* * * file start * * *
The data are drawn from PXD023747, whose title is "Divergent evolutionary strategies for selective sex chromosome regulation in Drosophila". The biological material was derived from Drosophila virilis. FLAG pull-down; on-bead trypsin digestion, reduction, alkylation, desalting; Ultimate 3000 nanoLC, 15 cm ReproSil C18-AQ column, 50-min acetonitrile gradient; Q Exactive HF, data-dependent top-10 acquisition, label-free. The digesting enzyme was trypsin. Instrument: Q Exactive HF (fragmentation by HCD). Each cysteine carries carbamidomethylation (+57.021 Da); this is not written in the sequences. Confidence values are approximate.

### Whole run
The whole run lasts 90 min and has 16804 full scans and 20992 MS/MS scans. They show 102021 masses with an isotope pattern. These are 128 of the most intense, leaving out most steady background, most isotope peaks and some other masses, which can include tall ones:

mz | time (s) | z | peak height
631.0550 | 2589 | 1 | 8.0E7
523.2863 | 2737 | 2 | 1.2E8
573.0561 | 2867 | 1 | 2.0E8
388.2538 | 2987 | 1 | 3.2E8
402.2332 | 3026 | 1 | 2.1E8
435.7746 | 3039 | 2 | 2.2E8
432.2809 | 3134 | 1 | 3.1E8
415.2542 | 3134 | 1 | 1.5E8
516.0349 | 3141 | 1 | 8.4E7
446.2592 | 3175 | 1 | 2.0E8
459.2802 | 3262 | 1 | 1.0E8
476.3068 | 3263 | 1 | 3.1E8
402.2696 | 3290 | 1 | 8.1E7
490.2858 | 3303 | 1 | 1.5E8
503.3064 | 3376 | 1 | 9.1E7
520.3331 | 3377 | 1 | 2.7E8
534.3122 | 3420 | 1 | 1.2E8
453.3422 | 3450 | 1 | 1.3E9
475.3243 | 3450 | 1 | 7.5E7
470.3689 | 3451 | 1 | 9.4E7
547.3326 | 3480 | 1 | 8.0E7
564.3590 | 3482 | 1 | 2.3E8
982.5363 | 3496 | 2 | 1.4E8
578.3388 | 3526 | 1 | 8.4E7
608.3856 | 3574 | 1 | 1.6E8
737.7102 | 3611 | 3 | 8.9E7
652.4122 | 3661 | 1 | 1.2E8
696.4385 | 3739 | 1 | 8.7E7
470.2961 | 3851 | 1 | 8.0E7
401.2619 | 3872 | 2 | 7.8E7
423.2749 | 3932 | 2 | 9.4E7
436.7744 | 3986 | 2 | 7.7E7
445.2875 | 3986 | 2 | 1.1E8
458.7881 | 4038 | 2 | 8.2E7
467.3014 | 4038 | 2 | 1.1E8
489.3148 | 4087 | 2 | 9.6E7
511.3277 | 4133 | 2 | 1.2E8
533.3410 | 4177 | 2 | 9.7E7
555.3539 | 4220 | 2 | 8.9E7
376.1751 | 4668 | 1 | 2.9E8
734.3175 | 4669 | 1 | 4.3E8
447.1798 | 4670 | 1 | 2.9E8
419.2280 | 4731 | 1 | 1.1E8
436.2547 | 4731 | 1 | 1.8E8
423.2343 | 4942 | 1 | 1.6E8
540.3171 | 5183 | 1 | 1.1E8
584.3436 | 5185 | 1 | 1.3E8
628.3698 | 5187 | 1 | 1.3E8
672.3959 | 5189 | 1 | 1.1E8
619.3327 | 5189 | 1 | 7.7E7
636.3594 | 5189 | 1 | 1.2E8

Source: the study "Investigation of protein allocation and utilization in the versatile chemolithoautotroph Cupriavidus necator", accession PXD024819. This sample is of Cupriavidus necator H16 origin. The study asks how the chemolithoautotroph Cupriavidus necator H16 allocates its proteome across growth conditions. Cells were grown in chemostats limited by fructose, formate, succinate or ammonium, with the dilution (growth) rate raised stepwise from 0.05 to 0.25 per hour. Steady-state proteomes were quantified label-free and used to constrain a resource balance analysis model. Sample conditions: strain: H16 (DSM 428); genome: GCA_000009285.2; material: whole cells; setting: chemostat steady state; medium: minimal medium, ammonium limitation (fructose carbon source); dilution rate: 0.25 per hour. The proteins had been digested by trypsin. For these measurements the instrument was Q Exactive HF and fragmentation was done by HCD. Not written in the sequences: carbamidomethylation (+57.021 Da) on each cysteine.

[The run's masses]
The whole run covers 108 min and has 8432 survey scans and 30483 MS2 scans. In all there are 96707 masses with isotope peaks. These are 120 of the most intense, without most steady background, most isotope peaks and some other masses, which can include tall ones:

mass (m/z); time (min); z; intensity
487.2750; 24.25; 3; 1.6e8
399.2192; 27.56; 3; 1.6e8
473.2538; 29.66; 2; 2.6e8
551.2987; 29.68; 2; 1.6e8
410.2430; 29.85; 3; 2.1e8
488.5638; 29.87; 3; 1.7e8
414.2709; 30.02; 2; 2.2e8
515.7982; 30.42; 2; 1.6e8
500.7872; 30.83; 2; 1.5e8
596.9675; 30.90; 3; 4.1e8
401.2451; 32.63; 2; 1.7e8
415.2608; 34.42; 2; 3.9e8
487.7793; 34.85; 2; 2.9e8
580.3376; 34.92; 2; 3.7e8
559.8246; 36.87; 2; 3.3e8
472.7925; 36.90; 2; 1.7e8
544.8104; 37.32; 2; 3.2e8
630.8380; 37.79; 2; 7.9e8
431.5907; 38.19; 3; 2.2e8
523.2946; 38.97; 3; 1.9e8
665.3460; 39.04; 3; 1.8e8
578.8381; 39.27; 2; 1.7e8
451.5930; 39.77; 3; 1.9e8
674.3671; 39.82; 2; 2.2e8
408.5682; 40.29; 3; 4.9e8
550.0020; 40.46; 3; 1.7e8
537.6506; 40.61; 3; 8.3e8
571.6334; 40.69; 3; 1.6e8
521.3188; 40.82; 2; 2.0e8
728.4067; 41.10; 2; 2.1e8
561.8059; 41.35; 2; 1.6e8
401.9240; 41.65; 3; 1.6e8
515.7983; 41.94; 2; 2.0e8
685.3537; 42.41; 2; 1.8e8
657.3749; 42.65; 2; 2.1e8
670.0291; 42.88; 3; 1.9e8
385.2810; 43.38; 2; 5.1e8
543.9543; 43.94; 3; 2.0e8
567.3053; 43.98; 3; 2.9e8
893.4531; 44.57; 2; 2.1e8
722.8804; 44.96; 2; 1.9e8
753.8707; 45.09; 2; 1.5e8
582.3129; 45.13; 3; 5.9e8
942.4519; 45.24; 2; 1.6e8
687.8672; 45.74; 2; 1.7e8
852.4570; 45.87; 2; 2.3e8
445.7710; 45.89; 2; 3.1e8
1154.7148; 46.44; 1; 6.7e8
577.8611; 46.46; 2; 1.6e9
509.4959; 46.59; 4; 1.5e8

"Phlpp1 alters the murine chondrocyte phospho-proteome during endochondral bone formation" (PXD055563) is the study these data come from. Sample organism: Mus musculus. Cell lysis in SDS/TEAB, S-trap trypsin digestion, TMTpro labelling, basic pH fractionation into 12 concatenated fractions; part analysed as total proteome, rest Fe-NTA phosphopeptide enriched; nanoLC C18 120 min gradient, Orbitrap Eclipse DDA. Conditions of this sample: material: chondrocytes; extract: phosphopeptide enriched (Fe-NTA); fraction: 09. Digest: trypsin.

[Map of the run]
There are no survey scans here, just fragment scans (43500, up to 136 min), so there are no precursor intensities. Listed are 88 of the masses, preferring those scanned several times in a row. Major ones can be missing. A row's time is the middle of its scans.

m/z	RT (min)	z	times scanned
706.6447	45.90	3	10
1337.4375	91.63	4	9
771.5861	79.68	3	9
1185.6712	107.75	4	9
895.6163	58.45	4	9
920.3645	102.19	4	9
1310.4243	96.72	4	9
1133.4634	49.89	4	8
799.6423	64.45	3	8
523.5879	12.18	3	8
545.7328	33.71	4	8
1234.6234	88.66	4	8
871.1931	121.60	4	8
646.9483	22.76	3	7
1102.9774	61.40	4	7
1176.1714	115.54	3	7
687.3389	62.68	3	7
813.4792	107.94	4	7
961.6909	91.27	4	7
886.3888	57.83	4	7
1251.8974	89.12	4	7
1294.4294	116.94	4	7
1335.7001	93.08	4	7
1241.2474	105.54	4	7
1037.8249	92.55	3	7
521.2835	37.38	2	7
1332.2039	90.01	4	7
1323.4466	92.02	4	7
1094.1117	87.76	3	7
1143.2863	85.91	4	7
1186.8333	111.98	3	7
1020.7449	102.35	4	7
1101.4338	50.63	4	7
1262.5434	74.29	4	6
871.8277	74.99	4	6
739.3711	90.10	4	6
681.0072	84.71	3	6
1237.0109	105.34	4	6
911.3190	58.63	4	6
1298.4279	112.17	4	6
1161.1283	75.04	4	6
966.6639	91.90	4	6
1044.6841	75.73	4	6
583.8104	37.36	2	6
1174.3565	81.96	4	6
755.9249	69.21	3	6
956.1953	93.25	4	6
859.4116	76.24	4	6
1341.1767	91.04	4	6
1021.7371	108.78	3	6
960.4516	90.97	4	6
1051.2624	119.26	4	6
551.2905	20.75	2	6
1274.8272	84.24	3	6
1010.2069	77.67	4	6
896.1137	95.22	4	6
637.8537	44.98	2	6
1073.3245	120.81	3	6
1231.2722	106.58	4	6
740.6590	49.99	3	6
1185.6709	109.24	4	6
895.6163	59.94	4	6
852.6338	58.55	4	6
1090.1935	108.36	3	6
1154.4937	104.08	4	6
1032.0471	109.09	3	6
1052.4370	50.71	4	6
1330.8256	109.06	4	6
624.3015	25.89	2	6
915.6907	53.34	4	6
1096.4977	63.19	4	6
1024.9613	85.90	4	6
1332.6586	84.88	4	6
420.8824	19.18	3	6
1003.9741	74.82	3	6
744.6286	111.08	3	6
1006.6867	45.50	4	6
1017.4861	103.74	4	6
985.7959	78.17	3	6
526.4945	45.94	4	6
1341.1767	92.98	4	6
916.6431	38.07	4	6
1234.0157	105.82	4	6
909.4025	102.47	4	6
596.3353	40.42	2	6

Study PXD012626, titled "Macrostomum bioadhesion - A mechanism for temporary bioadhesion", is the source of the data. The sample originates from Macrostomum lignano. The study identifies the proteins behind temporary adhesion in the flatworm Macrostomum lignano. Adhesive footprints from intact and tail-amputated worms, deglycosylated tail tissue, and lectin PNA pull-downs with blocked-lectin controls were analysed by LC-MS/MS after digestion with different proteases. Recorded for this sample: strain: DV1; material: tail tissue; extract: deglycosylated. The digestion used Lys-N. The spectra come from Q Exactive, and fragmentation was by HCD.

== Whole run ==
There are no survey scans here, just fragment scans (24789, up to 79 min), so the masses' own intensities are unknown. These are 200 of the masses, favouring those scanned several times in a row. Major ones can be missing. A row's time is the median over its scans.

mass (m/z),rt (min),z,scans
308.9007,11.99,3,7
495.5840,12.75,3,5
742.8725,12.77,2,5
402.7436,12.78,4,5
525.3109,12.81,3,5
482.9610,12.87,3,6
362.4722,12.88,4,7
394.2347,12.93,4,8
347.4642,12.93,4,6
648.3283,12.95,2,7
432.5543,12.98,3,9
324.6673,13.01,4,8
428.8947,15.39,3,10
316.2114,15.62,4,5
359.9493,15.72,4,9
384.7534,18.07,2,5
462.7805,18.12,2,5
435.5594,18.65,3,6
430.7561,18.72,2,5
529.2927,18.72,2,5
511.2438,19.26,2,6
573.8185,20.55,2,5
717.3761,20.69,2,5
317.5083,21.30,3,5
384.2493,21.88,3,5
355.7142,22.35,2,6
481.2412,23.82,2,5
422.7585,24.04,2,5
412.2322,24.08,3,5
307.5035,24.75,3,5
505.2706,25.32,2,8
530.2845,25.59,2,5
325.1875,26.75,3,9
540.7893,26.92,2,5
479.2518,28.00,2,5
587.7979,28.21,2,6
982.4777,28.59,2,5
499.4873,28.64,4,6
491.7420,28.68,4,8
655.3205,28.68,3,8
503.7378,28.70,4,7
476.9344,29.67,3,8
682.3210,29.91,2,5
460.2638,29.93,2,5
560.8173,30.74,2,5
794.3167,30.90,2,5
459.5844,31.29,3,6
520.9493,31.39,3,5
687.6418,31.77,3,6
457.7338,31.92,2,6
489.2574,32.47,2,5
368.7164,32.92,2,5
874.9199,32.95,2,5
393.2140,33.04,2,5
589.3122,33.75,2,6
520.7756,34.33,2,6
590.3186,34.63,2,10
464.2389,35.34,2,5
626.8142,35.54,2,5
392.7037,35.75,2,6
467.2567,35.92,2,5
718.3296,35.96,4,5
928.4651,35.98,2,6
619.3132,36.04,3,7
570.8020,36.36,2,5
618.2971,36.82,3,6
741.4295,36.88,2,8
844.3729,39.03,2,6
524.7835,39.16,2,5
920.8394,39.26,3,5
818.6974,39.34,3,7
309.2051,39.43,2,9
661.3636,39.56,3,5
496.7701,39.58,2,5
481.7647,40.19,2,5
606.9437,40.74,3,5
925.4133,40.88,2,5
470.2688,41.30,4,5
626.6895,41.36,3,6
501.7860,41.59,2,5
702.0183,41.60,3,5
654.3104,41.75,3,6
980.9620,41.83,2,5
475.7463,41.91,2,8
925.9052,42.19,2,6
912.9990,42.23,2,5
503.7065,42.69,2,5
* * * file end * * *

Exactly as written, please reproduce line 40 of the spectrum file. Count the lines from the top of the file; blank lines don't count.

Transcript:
489.3148 | 4087 | 2 | 9.6E7